PULLMAN, Wash. — The Washington State University’s Museum of Art is displaying two neon sculptures by artist Neal Conner in the second installation of “Window Project.”

The sculptures, “Totem 9” and “Mother,” will be in the windows of the Fine Arts Center through July.

“Totem 9” illuminates a metal base with decorative totem features, including red wings, blue feet and an orange beak. Conner drew on childhood experience while constructing his totem sculptures, including seeing a totem pole at the Smithsonian at age 4.

“Mother” is a large, wall piece that is the last in a series of four female images: mother, mistress, witch and goddess.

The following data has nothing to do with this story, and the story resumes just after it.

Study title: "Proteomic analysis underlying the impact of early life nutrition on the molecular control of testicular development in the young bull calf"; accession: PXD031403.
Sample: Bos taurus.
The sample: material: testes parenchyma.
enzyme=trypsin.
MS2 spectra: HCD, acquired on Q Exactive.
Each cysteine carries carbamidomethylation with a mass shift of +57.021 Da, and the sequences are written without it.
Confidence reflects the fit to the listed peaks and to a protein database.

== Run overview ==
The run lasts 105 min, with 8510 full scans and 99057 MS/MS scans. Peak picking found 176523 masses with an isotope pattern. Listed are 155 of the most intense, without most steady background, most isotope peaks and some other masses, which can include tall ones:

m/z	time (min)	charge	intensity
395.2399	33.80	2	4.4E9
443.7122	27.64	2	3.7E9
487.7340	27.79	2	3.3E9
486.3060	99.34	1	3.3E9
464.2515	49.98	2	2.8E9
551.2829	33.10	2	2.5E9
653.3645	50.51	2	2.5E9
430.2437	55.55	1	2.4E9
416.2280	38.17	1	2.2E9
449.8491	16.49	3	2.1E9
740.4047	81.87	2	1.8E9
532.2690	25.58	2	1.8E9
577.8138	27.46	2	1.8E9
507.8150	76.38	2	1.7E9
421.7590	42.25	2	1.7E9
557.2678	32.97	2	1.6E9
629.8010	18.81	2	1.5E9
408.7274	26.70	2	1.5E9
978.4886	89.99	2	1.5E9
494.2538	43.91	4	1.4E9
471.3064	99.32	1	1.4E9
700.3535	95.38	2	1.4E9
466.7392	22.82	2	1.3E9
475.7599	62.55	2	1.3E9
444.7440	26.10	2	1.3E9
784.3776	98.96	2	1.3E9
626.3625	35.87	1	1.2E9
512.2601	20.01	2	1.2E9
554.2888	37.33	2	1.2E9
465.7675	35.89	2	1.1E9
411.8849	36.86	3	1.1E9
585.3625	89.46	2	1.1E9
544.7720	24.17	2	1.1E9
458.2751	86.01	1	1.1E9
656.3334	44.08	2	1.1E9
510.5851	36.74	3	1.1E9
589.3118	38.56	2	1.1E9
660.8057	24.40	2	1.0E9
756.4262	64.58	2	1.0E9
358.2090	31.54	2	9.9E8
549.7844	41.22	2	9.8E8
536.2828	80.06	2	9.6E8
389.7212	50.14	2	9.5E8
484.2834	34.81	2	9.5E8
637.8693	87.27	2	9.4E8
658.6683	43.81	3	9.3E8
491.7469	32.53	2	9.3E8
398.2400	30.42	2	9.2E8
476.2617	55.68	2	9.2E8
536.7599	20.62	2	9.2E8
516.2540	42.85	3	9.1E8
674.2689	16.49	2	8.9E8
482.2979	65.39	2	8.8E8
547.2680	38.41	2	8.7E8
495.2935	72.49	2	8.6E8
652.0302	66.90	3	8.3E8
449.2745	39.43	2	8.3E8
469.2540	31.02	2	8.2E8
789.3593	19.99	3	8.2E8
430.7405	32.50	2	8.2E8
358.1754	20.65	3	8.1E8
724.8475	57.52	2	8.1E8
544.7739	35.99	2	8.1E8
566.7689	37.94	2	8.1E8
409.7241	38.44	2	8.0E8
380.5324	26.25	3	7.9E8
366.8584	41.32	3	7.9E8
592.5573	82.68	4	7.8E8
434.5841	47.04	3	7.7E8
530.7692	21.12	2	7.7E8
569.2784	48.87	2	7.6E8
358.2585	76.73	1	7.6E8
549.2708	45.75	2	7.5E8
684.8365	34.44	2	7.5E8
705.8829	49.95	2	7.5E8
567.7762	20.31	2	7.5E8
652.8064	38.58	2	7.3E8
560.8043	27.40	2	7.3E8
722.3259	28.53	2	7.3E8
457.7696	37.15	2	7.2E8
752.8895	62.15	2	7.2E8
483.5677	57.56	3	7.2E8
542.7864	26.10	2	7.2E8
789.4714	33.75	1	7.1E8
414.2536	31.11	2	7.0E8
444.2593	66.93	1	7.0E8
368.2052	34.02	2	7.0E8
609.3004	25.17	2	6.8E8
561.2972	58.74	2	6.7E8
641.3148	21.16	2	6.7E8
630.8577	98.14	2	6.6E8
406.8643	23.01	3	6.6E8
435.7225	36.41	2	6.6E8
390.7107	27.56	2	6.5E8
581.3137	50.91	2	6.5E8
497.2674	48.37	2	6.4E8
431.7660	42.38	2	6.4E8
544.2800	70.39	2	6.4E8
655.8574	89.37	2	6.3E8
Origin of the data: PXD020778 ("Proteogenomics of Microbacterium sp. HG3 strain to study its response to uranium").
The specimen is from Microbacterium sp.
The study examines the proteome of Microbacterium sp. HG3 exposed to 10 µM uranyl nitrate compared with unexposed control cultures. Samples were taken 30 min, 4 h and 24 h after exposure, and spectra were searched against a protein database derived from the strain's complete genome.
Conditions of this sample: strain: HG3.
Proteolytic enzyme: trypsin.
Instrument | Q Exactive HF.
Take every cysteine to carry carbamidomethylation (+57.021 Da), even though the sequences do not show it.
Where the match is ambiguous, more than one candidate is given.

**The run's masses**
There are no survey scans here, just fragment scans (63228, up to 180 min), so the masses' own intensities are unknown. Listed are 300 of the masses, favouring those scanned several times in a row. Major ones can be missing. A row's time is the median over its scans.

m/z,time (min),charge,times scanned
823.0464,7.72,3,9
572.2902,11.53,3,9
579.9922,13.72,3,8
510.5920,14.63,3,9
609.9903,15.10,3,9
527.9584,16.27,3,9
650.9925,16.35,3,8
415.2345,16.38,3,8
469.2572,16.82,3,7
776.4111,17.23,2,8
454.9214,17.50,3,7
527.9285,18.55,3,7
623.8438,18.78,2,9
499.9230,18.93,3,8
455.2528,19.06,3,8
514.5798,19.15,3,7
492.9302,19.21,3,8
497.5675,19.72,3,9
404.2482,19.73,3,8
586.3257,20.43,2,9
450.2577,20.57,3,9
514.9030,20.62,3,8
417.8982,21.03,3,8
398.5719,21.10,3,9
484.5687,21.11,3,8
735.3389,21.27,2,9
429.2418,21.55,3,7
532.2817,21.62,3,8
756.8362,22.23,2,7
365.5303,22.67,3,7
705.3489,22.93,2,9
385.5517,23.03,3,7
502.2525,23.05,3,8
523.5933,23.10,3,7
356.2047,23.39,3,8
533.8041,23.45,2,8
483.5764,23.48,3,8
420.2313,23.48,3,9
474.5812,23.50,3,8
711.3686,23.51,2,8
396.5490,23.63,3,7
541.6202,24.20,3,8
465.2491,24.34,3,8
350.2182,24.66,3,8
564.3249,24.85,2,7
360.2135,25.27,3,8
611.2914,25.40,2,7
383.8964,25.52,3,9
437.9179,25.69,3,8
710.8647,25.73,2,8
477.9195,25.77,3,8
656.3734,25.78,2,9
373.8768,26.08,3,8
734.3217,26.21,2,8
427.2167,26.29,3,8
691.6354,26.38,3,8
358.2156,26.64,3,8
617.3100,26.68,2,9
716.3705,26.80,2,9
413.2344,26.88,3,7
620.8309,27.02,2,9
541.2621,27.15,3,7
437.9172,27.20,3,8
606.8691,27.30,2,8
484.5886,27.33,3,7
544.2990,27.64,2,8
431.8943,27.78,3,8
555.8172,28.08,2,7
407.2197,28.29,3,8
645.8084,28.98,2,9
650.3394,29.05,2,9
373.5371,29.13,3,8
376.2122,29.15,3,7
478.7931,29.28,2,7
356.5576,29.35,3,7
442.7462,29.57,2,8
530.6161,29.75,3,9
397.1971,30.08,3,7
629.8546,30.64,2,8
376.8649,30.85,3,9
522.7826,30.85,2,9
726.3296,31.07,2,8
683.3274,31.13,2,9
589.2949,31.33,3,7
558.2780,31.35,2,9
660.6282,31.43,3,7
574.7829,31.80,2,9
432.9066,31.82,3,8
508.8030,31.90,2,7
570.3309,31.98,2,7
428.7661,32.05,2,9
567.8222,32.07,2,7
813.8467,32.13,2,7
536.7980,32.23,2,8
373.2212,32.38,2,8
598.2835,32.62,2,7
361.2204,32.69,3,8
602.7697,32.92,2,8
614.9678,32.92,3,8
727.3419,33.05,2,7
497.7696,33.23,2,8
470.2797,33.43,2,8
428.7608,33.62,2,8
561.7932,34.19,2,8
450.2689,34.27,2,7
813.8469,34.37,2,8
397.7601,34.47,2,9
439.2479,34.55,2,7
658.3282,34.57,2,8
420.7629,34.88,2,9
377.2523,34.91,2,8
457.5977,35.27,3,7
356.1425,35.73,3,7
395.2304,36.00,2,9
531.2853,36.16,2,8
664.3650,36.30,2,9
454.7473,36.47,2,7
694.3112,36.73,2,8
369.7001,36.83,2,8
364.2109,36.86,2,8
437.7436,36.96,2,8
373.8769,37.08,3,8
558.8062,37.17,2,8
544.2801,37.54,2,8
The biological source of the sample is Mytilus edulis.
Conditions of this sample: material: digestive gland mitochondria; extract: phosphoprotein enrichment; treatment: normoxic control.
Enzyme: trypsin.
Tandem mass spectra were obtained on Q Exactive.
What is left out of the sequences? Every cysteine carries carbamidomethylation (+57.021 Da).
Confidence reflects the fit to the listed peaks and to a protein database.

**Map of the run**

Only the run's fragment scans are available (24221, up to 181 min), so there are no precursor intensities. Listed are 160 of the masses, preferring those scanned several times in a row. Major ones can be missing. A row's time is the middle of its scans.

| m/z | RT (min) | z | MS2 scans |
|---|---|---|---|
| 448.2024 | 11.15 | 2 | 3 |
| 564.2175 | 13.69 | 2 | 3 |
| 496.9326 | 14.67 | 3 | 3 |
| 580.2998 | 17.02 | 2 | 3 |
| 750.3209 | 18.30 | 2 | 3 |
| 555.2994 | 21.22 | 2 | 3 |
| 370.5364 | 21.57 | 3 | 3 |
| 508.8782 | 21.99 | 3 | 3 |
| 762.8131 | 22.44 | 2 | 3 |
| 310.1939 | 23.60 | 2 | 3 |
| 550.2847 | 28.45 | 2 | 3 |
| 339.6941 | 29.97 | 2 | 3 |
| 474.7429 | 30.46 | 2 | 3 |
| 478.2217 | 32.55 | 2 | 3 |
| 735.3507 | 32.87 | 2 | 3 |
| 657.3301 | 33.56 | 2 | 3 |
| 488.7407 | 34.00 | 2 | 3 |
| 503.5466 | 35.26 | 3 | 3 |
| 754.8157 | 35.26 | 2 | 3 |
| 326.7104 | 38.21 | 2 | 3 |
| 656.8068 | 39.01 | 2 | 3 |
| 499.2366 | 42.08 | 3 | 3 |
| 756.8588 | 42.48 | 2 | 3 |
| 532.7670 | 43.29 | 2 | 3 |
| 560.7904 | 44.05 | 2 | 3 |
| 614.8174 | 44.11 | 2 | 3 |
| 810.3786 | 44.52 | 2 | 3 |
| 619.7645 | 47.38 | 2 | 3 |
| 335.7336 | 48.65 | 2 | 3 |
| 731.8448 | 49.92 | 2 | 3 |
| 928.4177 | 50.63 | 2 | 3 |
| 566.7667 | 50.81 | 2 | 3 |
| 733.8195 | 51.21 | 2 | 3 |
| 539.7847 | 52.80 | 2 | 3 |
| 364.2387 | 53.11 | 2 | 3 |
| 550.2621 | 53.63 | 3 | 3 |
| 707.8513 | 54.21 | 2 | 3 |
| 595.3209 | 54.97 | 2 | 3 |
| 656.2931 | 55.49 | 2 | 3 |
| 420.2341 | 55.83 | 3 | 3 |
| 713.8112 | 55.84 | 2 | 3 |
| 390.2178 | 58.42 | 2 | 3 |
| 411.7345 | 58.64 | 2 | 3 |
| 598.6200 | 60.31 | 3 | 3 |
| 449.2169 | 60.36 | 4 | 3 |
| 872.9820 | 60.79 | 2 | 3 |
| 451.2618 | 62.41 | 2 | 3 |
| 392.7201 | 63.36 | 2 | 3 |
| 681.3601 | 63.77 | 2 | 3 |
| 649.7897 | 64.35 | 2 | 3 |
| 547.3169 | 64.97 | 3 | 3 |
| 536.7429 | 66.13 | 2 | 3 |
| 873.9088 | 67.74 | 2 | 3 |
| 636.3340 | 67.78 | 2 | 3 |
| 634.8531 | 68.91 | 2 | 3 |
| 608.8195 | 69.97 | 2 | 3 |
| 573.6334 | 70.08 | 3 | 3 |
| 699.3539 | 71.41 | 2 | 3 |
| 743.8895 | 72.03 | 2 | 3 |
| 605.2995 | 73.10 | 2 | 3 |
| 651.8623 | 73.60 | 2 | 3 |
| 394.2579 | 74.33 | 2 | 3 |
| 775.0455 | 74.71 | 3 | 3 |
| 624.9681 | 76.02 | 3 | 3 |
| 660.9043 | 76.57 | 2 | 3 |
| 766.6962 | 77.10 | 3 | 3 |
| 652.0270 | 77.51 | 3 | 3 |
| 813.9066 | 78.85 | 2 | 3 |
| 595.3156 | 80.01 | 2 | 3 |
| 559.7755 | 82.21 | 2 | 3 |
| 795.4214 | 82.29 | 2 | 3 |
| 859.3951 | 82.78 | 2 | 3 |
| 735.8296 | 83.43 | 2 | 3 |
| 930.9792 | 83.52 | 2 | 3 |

Conner’s work is described as being unique and complex. It also comments on cultural and social issues such as Native American culture and life cycles, said Roger H.D. Rowley, Curator of Exhibitions at the Museum of Art.

Conner began designing neon art in his 20s. He is inspired by his surroundings and childhood memories. Some of his work reflects his visit to the Smithsonian, a partial eclipse which nearly blinded him when he was 12, German folklore, a local ballet company and optical illusions.

All WSU Museum of Art events are free and open to the public.